The NLRB Seeks To Change The Joint Employer Test, Again
September 15, 2022
The National Labor Relations Board (Board) recently announced that it wants to change the test for determining whether two or more separate companies are a “joint employer” of employees under the National Labor Relations Act. The Democratic majority of the Board seeks to rescind and replace the joint-employer test that took effect in 2020 during President Trump’s term.
The joint-employer standard is important to nearly all employers who use other companies, vendors, or contractors to assist them with their employees or business or who are in relationship with other companies. For example, the joint-employer standard asks whether a parent and a subsidiary company are truly separate employers or whether they should be considered one employer for purposes of collective bargaining. The joint-employer standard seeks to determine whether a staffing company that provides employees is a joint employer with its customer client, or whether a franchisee’s employees are also employees of the franchisor. If a company is found to be a joint employer with another company, both companies will be required to bargain with a union elected by the employees and both will be liable for each other’s unfair labor practices.
The proposed new rule seeks to expand joint-employer status and return to a liberal, open-ended test that will leave employers guessing. Moreover, the new rule abandons the commonsense requirement that a company have “direct and immediate control” over terms and conditions of employment and would impose a joint-employer status where a contract provides a right to control (even if the right is never actually exercised) or where the company has indirect control or influence over terms and conditions of employment.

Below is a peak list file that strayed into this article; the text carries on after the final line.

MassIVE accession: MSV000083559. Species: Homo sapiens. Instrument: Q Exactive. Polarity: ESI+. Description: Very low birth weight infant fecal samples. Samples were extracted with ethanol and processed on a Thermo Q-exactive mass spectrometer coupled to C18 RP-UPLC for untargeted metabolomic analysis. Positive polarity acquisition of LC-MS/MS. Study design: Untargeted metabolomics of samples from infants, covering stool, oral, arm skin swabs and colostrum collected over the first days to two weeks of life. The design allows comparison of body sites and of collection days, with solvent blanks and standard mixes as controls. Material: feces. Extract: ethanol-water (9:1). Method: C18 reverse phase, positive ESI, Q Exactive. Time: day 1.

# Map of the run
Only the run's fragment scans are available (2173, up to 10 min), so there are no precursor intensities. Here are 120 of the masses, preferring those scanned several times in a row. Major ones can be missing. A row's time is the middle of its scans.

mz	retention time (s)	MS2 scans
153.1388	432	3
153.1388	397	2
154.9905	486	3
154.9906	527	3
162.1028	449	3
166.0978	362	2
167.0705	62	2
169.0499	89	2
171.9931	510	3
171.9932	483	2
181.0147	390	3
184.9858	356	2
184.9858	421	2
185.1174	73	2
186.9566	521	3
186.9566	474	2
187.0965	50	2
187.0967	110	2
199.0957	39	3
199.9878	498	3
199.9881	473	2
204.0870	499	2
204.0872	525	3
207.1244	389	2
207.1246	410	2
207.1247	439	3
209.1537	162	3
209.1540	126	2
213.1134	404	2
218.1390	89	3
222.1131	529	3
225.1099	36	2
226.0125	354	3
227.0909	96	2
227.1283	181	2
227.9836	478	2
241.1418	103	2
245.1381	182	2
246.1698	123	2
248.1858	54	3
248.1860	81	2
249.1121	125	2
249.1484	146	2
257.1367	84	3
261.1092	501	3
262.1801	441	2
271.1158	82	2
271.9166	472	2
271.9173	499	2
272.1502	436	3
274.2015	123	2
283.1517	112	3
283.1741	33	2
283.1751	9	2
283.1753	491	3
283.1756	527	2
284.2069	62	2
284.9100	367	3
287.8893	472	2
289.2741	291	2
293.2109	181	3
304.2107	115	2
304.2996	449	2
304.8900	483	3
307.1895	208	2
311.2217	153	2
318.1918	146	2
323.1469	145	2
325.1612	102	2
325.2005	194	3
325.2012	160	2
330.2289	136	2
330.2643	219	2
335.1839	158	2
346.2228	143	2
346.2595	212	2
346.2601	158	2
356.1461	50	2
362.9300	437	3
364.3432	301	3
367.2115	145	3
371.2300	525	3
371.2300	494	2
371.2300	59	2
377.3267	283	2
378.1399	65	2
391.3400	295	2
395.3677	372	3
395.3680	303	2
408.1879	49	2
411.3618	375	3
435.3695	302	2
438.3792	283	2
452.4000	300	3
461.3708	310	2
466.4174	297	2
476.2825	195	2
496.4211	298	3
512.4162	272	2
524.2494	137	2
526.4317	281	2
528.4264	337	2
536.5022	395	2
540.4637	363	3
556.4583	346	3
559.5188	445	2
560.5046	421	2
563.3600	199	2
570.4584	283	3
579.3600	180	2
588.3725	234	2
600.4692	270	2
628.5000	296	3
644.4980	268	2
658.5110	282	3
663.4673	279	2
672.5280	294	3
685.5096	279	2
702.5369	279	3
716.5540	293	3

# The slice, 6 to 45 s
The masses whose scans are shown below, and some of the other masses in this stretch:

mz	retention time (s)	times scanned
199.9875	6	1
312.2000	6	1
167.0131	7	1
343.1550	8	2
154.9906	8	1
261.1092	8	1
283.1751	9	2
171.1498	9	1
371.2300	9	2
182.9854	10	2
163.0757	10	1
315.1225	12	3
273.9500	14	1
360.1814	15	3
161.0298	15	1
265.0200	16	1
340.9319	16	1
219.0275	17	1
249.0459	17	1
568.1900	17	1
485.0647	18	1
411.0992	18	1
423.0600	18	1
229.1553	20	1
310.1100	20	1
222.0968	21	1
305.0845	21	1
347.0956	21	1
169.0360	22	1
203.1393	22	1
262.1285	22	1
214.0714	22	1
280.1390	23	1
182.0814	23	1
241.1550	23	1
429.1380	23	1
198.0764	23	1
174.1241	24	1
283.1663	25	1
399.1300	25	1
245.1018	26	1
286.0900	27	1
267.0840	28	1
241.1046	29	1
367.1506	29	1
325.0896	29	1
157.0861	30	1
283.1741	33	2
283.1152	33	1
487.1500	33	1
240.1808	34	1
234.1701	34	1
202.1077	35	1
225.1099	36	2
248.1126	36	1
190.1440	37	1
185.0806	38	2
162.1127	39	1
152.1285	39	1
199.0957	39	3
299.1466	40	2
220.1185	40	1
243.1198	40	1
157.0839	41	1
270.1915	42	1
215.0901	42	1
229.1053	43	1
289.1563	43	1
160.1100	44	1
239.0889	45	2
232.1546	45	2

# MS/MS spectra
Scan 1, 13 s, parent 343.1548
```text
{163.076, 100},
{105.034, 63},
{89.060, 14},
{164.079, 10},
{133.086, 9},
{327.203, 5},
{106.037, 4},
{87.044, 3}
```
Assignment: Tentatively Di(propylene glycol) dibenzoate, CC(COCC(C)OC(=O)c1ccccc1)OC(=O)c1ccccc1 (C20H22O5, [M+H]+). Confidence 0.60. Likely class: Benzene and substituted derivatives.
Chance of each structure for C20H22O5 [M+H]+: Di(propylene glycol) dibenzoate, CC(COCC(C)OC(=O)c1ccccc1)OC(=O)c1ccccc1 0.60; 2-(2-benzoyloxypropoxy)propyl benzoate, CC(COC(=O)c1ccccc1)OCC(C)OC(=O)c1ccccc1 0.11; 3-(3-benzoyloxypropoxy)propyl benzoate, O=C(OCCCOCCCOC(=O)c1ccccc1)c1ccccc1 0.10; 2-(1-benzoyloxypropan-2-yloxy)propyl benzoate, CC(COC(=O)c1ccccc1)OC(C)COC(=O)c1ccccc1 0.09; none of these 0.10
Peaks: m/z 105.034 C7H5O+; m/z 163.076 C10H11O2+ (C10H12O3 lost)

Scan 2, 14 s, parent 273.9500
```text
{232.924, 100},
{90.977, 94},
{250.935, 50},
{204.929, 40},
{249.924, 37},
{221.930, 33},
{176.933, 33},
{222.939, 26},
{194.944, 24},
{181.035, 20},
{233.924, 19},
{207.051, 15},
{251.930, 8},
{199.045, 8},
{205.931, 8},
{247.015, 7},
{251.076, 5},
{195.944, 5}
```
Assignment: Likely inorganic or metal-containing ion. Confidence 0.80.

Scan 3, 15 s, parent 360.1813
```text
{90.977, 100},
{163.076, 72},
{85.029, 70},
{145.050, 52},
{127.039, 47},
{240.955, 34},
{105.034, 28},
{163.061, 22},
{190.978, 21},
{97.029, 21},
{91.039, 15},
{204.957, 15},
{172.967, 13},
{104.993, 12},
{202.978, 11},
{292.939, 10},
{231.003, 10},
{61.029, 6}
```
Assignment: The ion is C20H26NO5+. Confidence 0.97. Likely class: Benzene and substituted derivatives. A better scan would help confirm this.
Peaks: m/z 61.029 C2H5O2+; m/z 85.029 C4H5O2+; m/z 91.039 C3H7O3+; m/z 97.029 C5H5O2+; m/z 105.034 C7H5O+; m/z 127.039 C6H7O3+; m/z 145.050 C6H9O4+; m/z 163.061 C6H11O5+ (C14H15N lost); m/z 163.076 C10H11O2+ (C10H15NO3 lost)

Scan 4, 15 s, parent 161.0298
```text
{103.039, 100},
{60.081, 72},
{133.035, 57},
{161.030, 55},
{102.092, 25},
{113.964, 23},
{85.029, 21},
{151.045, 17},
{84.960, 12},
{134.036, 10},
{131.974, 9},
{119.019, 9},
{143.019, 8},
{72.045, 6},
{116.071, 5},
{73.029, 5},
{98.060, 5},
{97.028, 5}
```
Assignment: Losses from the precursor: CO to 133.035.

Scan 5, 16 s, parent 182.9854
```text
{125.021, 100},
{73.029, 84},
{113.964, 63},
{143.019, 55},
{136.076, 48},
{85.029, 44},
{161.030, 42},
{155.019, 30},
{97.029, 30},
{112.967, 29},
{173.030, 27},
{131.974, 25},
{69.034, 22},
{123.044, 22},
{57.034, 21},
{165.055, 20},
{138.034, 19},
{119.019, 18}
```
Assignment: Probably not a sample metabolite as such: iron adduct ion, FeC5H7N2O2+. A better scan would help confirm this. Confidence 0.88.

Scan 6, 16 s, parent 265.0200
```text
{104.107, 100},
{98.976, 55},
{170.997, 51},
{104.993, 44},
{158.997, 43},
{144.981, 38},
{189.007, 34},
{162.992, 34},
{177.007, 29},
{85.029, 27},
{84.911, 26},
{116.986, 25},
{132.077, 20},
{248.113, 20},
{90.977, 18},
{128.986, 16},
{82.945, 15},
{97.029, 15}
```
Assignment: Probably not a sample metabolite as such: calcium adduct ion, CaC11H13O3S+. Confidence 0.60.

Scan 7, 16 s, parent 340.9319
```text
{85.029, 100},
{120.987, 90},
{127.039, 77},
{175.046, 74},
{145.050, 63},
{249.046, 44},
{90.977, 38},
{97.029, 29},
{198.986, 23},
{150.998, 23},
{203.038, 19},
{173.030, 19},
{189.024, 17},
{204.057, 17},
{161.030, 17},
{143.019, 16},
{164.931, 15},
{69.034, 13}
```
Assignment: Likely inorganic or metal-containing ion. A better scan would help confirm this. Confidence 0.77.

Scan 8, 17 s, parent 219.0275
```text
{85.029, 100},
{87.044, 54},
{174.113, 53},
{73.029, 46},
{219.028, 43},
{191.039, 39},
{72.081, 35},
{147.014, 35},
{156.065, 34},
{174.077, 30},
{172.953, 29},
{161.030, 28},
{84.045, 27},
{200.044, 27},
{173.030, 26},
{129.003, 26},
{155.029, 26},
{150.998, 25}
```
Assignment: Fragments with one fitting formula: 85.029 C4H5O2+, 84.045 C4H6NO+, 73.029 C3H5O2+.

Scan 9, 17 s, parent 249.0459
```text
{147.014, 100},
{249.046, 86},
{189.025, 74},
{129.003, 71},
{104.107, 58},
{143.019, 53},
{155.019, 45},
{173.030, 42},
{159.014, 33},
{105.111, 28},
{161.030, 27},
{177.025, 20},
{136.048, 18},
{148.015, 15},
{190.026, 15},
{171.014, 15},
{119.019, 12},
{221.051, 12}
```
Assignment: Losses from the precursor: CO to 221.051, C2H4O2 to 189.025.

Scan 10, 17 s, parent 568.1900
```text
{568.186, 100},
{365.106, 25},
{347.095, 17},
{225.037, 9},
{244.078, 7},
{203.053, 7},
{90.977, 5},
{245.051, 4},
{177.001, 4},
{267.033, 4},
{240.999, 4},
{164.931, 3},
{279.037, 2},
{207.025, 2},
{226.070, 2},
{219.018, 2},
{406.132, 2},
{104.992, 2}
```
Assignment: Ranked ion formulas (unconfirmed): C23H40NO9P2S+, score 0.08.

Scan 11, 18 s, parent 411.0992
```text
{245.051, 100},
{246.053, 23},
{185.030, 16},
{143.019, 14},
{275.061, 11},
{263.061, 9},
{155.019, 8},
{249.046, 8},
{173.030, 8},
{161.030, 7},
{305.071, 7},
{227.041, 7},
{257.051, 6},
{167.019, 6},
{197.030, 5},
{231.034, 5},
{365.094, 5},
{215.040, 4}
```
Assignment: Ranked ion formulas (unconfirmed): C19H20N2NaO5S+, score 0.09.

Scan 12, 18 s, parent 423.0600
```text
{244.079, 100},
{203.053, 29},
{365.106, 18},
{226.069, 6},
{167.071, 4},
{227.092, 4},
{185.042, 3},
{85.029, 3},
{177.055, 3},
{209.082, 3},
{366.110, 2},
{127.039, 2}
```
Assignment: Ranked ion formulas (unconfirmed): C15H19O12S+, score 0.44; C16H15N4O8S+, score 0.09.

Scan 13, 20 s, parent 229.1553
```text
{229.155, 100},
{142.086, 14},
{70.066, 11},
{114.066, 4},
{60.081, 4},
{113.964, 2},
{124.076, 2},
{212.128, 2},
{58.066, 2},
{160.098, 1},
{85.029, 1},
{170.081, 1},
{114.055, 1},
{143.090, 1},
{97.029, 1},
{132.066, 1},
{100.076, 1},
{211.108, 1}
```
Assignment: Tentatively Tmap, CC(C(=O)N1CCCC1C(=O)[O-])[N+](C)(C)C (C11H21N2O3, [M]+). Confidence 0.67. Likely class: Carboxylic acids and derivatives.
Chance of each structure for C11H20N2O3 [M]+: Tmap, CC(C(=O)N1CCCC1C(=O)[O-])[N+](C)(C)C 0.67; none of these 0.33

The two minority, Republican members of the Board dissented to the proposed new rule, highlighting the underlying waste and politics at play here. Board Members Marvin Kaplan and John Ring stated, in part: “The 2020 Rule was an immense undertaking, requiring thousands of personnel hours to complete. Today, however, with their Notice of Proposed Rulemaking . . . , the majority sets in motion a project to do it all over again. Worse, the rule they propose would be clearly inferior to the 2020 Rule, . . . Our colleagues offer no valid justification for launching a second resource-intensive joint-employer rulemaking. They do not purport to rely on any experience under the 2020 Rule. Indeed, they cannot do so, since the Board has yet to apply it in a single case.”
If you would like assistance with evaluating your business relationships for potential joint-employer liability, please contact a KZA attorney. The Board will accept public comments on the proposed rule until November 7, 2022, and as always, we will keep you updated.
KZA Employer Report articles are for general information only; they are not intended and should not be construed to be legal advice. Reading or replying to such articles does not establish an attorney-client relationship. In addition, because the subject matters and applicable laws discussed in Employer Report articles are often in a state of change and not always applicable to every type of business entity or organization, readers should consult with counsel before making decisions based on the same.